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October 3, 2019

Young Consumers Put Their Money on Environment-Friendly Restaurants

Written by SmartSense | Food Safety

21st century consumers care more about sustainable business practices than ever before – Millennials in particular. By 2025, this generation will represent 75% of the workforce and will have $2.75 trillion in spending power globally. A recent Nielsen global online study found that Millennials are most willing to pay extra for sustainable offerings – almost three-out-of-four respondents in the latest findings, up from approximately half in 2014.


“Brands that establish a reputation for environmental stewardship among today’s youngest consumers have an opportunity to not only grow market share but build loyalty among the power-spending Millennials of tomorrow.”

– Grace Farraj, SVP, Public Development & Sustainability, Nielsen


Not only do Millennials want good food, they also want restaurants to support their values, including sustainability. As a result, many consumers are patronizing restaurant brands that fail to adopt environment-friendly practices. The good news is that once these strategies have been implemented, young consumers plugged into social media willingly communicate the message that they’ve found a restaurant that shares their values.


Most customers show intention to pay extra money for sustainable restaurant practices. Source: https://www.chefhero.com/blog/restaurant-sustainability-low-cost


Food Waste Is a Wasted Opportunity

The restaurant industry generates 11 million tons of food waste every year. That's almost a fifth of all food waste, according to ReFED, a coalition of government leaders, NGOs, and businesses collaborating to reduce food waste. And according to interviews with restaurant leaders by OpenTable, the most expensive waste for restaurants is landfill.


Watch our webinar to learn about a newly released study on foodborne illness  conducted by the FDA, and how food safety management systems are key to keeping  customers safe.


Cutting down on food waste in your restaurant isn’t rocket science – it’s simply taking the time to implement some common-sense solutions. For example, if the kitchen staff is regularly throwing away spoiled food, perhaps it’s time to take stock of your inventory practices and order less. Similarly, if guests aren’t finishing their meals, reduce the portion sizes. Kitchen scraps can be used to make stocks and sauces. And any other food waste that’s been going into the trash can be picked up and processed by a composting company.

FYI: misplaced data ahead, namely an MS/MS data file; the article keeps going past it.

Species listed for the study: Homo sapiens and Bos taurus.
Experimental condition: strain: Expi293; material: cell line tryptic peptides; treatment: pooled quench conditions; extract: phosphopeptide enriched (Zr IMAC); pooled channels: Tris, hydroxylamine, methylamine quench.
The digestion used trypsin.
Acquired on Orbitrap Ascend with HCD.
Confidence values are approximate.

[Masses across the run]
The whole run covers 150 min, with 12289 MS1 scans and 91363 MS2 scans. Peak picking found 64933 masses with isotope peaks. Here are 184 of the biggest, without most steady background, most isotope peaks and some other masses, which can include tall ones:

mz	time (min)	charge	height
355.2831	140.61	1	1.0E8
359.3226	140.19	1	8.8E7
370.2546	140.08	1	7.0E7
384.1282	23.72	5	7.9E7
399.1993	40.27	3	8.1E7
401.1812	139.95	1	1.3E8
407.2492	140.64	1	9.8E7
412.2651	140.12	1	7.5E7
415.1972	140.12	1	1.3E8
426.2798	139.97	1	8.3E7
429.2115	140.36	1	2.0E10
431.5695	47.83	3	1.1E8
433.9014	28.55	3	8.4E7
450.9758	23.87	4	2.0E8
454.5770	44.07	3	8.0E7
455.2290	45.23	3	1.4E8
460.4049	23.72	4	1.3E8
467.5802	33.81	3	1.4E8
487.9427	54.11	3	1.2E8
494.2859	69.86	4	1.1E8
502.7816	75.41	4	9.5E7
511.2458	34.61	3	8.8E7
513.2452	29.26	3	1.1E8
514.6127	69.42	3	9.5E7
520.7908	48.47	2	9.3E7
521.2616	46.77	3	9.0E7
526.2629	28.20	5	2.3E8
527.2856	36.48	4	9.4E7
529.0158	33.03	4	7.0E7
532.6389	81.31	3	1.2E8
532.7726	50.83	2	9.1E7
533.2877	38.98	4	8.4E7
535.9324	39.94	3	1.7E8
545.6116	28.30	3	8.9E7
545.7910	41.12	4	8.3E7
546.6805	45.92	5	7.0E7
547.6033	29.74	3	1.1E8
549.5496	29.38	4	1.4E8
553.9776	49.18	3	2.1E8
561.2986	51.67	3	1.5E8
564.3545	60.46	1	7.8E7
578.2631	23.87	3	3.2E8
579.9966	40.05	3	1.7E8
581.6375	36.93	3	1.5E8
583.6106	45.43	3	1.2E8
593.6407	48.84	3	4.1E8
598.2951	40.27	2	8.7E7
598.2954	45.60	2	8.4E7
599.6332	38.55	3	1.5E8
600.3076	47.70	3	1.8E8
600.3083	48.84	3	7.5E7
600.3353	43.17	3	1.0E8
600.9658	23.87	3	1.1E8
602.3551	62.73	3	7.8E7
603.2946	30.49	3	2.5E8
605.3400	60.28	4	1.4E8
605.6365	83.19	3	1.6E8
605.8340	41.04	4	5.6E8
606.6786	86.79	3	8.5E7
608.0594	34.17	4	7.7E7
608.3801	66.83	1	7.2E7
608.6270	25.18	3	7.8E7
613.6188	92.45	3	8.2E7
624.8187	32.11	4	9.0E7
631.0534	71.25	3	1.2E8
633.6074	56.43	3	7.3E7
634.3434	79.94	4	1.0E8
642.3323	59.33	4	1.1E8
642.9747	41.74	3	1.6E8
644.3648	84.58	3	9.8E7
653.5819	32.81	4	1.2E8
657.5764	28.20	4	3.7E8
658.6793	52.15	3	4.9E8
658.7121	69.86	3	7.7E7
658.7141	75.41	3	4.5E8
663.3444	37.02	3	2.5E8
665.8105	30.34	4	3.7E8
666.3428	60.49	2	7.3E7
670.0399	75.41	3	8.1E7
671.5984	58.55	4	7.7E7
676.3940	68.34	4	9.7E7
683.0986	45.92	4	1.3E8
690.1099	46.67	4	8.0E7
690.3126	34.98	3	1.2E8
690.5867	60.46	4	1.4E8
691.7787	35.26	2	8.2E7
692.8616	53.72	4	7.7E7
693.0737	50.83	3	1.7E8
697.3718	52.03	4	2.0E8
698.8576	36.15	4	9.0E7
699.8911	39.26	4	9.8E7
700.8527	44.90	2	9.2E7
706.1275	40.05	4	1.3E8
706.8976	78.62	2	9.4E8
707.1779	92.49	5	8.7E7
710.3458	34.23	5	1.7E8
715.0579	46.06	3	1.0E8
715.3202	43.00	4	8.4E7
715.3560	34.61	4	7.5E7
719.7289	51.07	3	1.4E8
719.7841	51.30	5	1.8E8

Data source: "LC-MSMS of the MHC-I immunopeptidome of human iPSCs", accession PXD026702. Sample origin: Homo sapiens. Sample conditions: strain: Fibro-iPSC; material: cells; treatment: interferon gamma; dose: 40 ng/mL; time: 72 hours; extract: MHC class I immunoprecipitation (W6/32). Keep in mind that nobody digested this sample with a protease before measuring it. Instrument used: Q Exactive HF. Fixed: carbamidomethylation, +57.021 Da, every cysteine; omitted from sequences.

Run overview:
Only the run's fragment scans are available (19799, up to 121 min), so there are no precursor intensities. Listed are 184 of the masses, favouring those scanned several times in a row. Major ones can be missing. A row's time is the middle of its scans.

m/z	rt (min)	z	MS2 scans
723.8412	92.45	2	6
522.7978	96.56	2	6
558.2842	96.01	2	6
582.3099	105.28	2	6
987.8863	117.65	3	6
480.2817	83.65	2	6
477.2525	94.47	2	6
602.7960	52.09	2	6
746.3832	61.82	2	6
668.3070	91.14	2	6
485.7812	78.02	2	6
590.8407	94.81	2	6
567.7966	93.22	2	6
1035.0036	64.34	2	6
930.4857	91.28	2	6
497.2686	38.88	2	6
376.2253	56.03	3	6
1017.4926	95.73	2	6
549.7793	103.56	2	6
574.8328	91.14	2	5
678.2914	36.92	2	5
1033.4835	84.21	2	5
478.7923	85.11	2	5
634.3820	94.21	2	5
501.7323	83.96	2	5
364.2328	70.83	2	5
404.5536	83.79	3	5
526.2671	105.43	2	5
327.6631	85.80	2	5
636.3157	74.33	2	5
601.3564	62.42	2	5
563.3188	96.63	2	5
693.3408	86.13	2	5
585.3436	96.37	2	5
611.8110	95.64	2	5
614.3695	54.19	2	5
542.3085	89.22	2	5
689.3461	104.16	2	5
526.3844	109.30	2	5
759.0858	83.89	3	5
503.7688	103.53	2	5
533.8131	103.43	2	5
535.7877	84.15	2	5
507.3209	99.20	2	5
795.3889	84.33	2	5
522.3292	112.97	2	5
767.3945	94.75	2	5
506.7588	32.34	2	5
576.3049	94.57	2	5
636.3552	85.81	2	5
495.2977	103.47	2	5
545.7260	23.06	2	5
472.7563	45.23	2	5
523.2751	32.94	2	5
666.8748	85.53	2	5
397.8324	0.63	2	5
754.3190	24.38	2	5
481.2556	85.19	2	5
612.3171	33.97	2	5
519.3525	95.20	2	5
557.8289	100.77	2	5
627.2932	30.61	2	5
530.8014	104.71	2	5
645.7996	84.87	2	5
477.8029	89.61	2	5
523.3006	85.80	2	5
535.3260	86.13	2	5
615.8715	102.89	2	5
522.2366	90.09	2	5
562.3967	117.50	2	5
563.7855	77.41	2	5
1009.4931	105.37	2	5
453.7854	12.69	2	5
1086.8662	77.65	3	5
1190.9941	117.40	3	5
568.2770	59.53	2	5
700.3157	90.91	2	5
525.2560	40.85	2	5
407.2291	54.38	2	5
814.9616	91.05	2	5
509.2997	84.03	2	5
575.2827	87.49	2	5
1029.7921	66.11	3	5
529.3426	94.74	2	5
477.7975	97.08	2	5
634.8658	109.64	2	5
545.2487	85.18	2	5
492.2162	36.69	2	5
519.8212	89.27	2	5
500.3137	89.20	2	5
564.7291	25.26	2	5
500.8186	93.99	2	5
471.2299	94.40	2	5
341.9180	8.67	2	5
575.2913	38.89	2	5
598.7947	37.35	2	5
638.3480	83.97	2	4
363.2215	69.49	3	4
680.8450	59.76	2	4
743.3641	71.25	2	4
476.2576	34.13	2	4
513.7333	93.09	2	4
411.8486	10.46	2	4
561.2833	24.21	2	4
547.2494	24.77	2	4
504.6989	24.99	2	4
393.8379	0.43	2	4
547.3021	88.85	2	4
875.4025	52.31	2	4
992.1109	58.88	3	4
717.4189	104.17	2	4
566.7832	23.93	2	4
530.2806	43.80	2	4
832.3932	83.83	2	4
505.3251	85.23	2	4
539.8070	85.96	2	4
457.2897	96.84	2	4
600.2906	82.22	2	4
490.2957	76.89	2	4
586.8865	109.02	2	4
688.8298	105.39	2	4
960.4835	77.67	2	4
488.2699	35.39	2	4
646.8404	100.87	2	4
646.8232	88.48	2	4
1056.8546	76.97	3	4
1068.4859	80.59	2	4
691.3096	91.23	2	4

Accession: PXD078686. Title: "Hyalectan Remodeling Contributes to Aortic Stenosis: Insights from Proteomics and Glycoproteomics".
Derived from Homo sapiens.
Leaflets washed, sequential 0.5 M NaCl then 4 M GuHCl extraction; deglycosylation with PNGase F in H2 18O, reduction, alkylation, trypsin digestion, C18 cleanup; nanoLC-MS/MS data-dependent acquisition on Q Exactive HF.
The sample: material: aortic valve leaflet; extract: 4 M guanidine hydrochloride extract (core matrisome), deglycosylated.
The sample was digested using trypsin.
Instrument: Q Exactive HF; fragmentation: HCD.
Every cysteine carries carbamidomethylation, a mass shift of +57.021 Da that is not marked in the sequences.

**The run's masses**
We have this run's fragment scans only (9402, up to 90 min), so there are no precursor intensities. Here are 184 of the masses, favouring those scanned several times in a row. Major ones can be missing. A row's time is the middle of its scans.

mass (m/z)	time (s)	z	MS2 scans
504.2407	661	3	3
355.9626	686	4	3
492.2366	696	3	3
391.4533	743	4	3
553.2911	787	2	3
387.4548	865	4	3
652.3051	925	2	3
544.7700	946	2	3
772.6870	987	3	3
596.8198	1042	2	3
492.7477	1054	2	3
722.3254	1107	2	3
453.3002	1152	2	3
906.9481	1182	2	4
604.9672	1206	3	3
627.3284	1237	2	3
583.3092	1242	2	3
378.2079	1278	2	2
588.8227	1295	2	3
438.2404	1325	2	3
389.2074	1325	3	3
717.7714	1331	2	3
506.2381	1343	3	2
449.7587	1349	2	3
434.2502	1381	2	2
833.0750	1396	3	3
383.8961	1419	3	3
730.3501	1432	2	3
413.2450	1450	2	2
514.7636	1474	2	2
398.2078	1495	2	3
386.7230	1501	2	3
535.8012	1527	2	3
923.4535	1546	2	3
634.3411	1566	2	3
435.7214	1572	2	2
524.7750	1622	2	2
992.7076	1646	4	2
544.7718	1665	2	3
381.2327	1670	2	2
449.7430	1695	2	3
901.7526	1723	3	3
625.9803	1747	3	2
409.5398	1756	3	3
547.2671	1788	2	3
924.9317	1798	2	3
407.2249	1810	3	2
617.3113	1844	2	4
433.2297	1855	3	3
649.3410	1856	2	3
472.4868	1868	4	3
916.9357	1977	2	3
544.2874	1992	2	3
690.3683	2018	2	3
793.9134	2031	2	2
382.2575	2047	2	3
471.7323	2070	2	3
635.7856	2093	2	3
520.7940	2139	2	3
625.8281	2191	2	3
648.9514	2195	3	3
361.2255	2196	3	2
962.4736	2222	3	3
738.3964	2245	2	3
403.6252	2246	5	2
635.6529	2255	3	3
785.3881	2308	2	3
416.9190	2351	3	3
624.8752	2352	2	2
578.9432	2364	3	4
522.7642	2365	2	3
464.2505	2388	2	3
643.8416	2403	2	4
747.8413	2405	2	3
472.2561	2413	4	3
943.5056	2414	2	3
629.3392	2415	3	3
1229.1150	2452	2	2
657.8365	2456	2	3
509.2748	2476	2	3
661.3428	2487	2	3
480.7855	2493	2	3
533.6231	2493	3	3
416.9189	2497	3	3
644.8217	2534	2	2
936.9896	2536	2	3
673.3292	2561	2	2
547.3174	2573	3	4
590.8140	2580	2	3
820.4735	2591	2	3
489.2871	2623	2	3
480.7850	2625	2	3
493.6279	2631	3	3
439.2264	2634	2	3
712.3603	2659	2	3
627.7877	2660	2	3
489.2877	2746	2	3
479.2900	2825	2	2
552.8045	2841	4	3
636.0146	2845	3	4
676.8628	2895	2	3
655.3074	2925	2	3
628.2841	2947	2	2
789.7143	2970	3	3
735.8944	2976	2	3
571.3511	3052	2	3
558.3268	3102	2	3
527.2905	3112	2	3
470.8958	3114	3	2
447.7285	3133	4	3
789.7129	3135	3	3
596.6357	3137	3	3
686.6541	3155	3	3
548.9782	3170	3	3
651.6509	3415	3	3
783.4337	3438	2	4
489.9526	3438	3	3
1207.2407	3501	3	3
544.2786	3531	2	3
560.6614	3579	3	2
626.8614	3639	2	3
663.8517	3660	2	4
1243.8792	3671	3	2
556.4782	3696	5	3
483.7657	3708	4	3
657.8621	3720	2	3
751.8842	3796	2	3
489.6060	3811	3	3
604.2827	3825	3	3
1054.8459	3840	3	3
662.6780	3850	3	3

These solutions are fairly basic and well within reach of restaurant management and staff. With a little imagination, there are even more inventive solutions to consider that not only save food, but connect your restaurant with the public, and therefore increase the visibility of your sustainability efforts.


One intriguing technological solution is Food for All, a new app that lets customers buy leftovers for a 50% discount. Launched in Boston last year, the app currently features more than 200 restaurants. Matt Taylor, CEO of the Boloco chain in Boston, claims that his operation has cut its food waste in half using the app: "It's a good way for us at the time of day when we would be creating food waste – because of the change of meal period or the end of the day – to offer that food up to folks who might be interested in purchasing it at a lower price.” Food for All plans to expand beyond restaurants to include produce, meal kits, packaged foods, and farmers markets.


Another tech solution is Spoiler Alert, a software company focused on tackling food waste in the supply chain by helping large food manufacturers and distributors better manage their inventories. Companies such as Sysco, the country's largest food distributor, and Hello Fresh, the top meal-kit service, use the platform to connect their supply chains to a network of discount retailers and food banks so that their unsold products don’t end up in landfills. CEO Ricky Ashenfelter claims that 3 million meals were donated last year through Spoiler Alert, and he expects that amount to double this year.